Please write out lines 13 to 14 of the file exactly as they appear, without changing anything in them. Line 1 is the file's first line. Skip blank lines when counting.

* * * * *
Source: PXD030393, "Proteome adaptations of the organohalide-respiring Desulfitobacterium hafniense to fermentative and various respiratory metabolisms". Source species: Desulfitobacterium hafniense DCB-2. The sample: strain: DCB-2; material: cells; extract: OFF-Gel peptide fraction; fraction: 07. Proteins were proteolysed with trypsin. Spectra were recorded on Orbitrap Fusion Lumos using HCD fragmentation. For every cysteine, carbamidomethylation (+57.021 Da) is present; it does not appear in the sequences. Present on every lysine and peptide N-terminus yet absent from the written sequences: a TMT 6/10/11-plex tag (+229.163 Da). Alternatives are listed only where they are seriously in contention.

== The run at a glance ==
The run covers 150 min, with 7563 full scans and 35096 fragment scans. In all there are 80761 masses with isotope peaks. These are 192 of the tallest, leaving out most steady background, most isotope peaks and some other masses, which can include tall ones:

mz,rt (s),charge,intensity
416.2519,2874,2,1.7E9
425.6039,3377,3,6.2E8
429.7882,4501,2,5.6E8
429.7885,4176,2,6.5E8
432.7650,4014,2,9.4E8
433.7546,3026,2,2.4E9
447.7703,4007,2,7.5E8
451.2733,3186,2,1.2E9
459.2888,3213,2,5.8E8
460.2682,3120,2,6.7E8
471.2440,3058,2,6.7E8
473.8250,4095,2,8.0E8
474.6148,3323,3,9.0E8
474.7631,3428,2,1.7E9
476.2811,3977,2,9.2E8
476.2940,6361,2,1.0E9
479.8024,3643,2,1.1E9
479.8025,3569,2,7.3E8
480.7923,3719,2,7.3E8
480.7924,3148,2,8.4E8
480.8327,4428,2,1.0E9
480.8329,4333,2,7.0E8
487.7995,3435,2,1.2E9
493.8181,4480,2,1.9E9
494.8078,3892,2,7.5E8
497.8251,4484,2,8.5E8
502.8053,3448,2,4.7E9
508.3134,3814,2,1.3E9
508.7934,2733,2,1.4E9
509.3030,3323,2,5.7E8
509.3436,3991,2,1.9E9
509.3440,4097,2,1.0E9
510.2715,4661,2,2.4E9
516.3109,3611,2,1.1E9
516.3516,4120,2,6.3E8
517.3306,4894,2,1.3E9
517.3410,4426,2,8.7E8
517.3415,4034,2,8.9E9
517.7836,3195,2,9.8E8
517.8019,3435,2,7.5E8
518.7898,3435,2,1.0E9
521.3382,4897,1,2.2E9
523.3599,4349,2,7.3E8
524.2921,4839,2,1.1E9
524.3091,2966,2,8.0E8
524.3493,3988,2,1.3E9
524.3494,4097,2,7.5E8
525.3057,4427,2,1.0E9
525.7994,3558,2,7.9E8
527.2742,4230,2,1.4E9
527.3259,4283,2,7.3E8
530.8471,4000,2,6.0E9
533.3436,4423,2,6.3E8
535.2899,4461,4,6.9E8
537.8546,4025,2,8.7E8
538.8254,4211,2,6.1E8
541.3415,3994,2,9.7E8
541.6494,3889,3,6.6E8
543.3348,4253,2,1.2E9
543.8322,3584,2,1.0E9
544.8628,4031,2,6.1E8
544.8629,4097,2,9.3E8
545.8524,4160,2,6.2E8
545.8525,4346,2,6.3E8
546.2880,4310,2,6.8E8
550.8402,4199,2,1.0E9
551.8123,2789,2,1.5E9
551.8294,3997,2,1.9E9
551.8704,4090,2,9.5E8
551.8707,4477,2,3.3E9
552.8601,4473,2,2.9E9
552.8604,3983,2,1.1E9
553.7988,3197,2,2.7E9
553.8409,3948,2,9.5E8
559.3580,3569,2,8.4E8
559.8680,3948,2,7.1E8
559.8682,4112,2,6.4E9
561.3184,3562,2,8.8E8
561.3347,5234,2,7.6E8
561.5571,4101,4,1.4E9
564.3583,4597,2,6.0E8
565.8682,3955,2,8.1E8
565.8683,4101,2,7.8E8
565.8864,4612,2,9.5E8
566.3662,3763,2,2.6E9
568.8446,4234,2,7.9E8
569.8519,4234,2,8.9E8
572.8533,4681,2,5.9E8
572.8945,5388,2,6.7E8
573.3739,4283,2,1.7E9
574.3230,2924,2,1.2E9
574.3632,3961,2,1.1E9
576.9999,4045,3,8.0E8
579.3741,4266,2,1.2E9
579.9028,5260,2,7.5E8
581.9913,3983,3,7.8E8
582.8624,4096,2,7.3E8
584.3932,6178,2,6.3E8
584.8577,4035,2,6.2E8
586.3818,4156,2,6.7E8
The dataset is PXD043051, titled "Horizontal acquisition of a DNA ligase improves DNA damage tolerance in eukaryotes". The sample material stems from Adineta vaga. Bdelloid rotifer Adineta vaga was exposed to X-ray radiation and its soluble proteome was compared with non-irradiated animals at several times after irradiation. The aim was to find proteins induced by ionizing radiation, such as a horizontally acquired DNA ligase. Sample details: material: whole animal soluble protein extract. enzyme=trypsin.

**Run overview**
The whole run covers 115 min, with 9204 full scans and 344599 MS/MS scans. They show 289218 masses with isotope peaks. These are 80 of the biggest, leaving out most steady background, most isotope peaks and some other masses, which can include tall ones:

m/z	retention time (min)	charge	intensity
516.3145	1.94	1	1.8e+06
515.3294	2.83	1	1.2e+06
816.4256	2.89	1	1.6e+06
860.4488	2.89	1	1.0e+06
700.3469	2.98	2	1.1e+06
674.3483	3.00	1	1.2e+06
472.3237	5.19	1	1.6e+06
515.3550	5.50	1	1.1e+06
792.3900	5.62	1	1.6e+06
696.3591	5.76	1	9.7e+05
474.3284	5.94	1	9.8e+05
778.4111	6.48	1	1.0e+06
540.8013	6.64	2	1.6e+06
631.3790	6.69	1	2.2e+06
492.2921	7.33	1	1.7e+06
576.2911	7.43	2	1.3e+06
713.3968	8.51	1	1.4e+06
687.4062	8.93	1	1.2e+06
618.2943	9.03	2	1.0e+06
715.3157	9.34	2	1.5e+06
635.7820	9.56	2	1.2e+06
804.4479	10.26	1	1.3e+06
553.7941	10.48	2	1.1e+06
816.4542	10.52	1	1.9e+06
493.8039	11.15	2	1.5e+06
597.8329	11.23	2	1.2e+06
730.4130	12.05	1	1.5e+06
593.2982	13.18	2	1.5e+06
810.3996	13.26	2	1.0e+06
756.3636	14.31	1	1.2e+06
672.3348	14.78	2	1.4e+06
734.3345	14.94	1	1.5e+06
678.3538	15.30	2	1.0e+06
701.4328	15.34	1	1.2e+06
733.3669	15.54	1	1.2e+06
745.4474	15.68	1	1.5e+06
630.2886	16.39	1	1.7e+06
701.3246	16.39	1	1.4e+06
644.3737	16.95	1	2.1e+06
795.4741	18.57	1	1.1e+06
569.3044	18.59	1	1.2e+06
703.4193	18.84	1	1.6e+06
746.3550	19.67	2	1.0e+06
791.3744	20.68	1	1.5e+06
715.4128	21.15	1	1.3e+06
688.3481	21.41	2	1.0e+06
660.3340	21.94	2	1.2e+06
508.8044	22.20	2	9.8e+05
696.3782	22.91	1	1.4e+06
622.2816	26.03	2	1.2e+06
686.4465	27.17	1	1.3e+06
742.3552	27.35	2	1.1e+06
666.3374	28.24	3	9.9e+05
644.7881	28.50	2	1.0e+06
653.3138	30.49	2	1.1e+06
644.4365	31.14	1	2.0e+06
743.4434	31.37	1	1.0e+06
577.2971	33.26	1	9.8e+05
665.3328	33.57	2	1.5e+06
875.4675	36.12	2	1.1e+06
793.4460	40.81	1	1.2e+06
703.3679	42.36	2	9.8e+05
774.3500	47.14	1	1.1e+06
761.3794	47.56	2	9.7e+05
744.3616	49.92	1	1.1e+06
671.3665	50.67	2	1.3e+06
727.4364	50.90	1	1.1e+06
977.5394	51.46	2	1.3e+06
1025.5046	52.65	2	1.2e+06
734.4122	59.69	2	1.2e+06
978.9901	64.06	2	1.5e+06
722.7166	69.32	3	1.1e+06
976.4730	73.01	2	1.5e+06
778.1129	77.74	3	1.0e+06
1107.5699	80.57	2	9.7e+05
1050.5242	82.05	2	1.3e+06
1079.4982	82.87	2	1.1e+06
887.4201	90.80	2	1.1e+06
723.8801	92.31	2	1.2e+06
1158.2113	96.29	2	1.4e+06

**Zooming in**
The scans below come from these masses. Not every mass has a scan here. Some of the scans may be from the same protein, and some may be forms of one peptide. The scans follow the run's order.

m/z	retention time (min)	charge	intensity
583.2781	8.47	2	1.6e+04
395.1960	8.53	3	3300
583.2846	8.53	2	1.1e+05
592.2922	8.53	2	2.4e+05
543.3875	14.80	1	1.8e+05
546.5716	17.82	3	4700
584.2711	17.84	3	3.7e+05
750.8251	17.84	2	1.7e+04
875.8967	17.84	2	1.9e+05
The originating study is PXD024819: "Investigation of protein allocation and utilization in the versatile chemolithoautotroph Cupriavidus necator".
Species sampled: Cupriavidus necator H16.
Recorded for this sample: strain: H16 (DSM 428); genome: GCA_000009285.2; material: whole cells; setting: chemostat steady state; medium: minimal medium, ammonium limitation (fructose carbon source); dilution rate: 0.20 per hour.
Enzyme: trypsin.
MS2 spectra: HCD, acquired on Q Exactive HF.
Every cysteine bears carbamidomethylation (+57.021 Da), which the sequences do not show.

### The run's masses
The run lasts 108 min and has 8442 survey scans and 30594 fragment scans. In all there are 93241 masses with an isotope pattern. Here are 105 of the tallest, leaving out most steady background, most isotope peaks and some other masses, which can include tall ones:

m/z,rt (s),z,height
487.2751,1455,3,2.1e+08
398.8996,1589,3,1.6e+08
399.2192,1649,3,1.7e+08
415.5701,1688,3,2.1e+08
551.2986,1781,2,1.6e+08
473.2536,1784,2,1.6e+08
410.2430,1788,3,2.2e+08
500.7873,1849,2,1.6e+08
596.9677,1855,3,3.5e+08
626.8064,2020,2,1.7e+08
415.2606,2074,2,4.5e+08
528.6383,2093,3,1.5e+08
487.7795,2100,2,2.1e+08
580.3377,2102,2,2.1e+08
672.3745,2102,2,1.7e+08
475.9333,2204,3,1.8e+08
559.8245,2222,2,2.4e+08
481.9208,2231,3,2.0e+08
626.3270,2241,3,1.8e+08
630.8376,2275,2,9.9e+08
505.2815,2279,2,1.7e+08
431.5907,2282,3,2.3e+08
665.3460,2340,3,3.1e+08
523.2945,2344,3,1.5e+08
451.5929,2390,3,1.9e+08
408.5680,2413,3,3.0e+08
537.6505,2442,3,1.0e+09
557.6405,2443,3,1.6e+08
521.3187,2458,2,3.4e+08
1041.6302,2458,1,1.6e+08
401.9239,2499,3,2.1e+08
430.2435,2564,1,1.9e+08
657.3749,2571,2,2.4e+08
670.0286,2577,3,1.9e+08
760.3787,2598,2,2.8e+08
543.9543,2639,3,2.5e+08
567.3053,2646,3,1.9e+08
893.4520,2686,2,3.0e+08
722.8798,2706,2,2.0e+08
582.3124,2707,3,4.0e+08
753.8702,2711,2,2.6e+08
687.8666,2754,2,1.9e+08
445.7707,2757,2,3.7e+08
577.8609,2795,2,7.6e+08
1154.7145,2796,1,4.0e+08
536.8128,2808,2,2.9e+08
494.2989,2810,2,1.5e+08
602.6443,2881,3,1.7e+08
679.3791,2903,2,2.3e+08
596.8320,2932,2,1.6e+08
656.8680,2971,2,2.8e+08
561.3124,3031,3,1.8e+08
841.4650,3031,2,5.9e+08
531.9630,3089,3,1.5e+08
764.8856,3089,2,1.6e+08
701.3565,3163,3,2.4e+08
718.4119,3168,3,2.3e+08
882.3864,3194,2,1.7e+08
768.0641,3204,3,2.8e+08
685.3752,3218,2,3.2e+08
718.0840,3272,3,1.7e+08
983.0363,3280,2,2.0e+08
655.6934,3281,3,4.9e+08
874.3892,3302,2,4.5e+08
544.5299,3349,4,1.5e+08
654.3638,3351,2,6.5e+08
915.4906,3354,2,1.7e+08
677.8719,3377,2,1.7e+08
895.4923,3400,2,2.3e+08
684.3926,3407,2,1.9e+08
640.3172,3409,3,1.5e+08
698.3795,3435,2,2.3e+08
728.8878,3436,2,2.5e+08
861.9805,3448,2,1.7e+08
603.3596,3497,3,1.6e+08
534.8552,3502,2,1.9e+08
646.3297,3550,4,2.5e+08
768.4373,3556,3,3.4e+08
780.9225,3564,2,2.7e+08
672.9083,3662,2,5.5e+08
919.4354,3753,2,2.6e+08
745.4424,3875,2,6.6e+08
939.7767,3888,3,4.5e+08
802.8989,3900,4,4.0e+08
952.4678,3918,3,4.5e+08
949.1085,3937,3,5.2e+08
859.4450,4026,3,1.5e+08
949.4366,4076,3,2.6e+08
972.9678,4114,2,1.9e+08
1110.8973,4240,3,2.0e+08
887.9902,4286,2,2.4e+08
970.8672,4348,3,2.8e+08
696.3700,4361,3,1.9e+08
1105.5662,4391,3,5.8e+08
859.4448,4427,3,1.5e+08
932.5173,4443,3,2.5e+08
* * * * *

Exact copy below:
459.2888,3213,2,5.8E8
460.2682,3120,2,6.7E8